WASHINGTON -- The number of individuals who renounced their U.S. citizenship jumped to 1,131 in the second quarter of this year, a whopping sixfold increase over the same three-month period in 2012, when just 189 Americans gave up their U.S. passports, as Bloomberg reported Friday.
Although the departing don't always go public with their reasons, taxes seem to be a frequent complaint. Experts attribute the latest surge to tough new measures to be implemented next year by the Internal Revenue Service to locate and tax Americans' assets held overseas.
The new list, published Friday by the Federal Register, includes the full name of each person who renounced his or her citizenship in the second quarter of this year. Since January, 1,810 Americans have turned in their U.S. passports, versus just 649 during the first half of 2012.
The tax provision that's at least partly responsible for the jump in expatriations is the Foreign Accounts Tax Compliance Act, designed to help the U.S. Treasury recover what was estimated to be up to $100 billion a year the government was losing in unpaid taxes on U.S. citizens' overseas assets. The law requires foreign banks to share account information with the IRS that pertains to U.S. taxpayers or risk penalties. Since FATCA was passed in 2010, a number of major banking nations, including Switzerland and the United Kingdom, have agreed to cooperate with the U.S. on such disclosures.
For Americans benefiting from tax-free foreign income or assets, however, the law's implementation date of July 2014 means that time is running out.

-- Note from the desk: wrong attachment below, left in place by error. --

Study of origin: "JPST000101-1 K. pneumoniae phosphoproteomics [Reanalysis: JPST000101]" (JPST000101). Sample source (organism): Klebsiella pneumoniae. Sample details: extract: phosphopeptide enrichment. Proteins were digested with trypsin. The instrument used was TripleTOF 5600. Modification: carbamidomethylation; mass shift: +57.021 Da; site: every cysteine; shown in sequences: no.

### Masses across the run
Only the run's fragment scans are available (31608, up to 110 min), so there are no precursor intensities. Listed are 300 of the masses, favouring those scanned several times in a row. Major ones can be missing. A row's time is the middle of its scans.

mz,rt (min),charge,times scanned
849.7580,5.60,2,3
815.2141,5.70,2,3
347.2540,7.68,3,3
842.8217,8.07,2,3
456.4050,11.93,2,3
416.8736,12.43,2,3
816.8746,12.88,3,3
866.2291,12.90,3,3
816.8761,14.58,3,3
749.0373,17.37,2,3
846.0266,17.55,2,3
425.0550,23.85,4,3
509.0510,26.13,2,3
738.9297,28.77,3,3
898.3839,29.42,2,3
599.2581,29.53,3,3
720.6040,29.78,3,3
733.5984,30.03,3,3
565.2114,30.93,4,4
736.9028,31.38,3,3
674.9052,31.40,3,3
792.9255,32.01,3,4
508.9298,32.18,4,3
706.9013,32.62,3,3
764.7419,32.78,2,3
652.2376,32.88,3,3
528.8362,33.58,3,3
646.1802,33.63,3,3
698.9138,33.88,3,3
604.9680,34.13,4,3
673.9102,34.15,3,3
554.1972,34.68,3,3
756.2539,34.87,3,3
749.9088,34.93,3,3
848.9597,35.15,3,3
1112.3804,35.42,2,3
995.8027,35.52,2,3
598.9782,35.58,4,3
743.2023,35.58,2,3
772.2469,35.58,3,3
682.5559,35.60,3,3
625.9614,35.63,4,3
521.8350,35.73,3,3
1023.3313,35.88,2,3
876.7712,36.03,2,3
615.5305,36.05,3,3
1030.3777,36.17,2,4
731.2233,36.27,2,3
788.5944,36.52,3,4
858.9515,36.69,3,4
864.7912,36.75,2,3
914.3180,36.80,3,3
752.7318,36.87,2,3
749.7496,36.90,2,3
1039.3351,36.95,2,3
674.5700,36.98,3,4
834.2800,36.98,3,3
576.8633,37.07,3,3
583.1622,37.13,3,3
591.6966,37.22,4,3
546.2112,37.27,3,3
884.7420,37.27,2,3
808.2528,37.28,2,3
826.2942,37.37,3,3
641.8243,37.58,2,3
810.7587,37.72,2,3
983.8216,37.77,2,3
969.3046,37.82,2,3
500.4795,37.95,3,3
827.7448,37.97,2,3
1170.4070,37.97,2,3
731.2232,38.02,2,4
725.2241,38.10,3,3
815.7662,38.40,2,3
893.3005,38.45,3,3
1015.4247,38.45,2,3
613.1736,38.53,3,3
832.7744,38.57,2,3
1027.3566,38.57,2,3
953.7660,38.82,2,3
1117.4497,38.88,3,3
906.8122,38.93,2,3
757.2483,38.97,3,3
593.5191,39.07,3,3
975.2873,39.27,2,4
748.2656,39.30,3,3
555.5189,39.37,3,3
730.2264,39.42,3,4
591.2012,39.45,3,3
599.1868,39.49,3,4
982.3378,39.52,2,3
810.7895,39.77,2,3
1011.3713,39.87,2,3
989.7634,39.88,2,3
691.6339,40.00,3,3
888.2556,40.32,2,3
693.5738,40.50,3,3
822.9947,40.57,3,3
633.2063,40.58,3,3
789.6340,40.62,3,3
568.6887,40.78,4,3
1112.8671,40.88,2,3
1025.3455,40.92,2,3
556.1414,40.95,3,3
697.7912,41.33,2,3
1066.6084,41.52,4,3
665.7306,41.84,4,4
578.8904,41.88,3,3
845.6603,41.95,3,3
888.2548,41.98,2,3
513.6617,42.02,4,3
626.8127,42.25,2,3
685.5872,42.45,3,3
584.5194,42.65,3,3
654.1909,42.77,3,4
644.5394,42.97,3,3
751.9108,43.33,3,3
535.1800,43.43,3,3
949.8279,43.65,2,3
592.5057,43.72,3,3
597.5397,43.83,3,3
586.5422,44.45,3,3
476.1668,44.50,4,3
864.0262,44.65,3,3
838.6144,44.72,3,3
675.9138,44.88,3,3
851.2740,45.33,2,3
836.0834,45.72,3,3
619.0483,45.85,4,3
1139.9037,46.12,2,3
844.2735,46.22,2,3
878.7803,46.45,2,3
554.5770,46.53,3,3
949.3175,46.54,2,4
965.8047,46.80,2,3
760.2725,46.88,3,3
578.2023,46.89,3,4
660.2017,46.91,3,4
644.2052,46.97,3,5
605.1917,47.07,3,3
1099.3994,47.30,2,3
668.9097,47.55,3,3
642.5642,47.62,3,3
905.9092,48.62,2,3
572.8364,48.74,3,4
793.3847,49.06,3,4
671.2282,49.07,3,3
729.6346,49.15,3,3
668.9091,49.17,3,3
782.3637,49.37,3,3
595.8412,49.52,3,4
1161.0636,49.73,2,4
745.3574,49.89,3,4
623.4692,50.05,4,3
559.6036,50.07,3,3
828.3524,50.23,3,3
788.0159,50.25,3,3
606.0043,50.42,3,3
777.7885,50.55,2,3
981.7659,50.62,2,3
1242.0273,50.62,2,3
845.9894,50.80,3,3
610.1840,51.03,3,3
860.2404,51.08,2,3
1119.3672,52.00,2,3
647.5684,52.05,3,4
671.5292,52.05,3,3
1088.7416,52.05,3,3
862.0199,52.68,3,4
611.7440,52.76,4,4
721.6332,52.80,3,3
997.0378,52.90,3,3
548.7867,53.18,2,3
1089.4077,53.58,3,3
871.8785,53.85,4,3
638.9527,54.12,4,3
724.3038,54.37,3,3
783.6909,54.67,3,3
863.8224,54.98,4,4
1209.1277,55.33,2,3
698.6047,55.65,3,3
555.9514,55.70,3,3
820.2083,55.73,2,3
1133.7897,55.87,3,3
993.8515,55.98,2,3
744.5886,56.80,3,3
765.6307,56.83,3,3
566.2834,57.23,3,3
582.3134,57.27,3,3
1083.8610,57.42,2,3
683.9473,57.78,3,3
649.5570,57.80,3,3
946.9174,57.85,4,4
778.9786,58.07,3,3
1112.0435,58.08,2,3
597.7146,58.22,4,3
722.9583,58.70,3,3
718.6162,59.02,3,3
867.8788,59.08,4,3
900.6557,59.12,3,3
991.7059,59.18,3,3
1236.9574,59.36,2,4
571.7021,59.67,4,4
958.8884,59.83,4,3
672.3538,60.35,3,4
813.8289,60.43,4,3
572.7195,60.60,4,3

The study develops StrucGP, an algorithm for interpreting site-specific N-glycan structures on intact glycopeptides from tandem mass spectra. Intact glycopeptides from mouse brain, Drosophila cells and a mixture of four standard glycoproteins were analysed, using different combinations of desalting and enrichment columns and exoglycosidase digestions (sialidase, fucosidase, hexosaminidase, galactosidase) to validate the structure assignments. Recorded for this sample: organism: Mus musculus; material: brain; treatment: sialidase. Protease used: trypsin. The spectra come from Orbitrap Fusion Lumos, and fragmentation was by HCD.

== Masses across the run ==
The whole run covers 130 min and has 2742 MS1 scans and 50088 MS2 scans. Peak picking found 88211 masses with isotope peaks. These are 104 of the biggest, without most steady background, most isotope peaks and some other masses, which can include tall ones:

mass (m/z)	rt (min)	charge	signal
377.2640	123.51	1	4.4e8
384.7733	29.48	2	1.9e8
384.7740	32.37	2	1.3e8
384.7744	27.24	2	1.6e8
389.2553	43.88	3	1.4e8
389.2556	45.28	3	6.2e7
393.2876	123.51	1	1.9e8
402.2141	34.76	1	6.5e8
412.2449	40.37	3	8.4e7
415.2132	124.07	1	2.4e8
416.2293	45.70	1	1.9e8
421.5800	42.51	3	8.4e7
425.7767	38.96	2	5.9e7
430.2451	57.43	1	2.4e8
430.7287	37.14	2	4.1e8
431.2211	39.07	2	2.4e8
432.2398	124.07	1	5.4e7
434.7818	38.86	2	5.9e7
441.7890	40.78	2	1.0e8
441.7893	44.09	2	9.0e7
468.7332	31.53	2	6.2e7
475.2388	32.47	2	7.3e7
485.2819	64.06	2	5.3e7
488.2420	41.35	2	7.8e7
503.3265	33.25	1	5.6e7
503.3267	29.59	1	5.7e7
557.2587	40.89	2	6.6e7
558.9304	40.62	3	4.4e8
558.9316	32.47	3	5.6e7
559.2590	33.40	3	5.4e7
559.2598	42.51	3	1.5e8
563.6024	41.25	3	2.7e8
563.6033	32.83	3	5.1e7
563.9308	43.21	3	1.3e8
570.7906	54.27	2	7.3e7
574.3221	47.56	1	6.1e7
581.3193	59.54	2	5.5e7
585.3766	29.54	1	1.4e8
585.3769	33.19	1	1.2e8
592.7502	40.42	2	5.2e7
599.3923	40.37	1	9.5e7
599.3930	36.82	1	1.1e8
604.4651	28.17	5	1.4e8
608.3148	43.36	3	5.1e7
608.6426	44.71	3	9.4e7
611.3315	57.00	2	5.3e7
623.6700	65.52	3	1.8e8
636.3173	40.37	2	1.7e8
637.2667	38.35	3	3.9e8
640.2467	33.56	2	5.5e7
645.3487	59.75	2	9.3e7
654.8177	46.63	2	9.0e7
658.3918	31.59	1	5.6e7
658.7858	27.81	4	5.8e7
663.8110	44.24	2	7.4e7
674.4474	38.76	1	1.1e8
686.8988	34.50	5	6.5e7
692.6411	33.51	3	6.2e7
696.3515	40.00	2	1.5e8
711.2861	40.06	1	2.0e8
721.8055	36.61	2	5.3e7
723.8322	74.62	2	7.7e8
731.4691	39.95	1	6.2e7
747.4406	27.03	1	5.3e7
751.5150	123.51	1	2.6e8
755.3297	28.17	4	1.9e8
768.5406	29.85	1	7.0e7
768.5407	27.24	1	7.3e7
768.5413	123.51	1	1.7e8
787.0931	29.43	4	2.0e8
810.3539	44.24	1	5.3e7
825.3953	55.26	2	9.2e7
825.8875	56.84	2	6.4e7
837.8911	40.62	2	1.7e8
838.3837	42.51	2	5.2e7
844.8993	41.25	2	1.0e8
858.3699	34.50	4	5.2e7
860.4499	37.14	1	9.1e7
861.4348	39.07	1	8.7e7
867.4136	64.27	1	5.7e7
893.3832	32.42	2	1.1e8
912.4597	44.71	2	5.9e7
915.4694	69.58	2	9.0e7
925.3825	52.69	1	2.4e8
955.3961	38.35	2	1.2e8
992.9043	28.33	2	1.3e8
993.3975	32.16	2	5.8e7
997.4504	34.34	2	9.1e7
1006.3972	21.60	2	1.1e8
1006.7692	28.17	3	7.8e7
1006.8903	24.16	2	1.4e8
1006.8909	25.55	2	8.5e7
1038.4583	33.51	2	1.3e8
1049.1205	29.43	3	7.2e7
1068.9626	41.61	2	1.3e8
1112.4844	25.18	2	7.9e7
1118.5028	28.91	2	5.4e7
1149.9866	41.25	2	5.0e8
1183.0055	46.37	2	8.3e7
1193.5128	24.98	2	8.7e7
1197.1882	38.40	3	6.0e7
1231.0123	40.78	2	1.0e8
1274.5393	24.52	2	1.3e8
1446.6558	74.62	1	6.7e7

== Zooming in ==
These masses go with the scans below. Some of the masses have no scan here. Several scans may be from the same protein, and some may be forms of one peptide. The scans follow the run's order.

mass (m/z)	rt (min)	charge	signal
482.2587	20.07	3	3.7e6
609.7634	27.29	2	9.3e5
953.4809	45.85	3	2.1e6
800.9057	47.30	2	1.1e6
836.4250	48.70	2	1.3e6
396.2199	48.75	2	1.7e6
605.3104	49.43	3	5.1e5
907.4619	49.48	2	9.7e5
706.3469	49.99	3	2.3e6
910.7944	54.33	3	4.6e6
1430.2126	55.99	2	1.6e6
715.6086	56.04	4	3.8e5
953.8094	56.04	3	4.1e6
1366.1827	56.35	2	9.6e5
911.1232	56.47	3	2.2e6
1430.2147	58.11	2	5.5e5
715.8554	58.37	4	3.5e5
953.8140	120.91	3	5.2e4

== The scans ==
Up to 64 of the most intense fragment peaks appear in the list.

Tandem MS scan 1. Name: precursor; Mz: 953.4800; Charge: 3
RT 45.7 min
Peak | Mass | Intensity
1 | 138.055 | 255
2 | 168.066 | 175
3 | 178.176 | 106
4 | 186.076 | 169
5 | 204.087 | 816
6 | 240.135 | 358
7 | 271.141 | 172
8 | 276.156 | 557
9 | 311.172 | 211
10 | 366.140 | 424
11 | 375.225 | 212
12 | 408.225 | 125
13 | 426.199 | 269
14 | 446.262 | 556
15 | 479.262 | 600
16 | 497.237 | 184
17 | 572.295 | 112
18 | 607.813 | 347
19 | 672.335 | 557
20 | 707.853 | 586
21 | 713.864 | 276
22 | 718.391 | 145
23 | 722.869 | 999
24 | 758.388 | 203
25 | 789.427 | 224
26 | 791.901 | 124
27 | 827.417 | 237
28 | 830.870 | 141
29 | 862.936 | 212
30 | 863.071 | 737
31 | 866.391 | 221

"With the looming deadline for Fatca, more and more U.S. citizens are becoming aware that they have U.S. tax reporting obligations," Matthew Ledvina, a U.S. tax lawyer at Anaford AG in Zurich, told Bloomberg News. "Once aware, they decide to renounce their U.S. citizenship."
One of the highest-profile Americans to give up her passport in recent years is pop music icon Tina Turner, a longtime resident of Switzerland, who renounced her U.S. citizenship earlier this year in favor of Swiss citizenship. At the time, Turner said she couldn't imagine living anywhere but Switzerland, and Turner's agent said she simply wanted to "clarify her situation."
But when it comes to issues of taxation, Americans living abroad have a well-established lobbying group to represent their interests in Washington. American Citizens Abroad backs what it calls "residence-based taxation," which the group argues is "the only way to keep America and Americans abroad competitive in a global economy."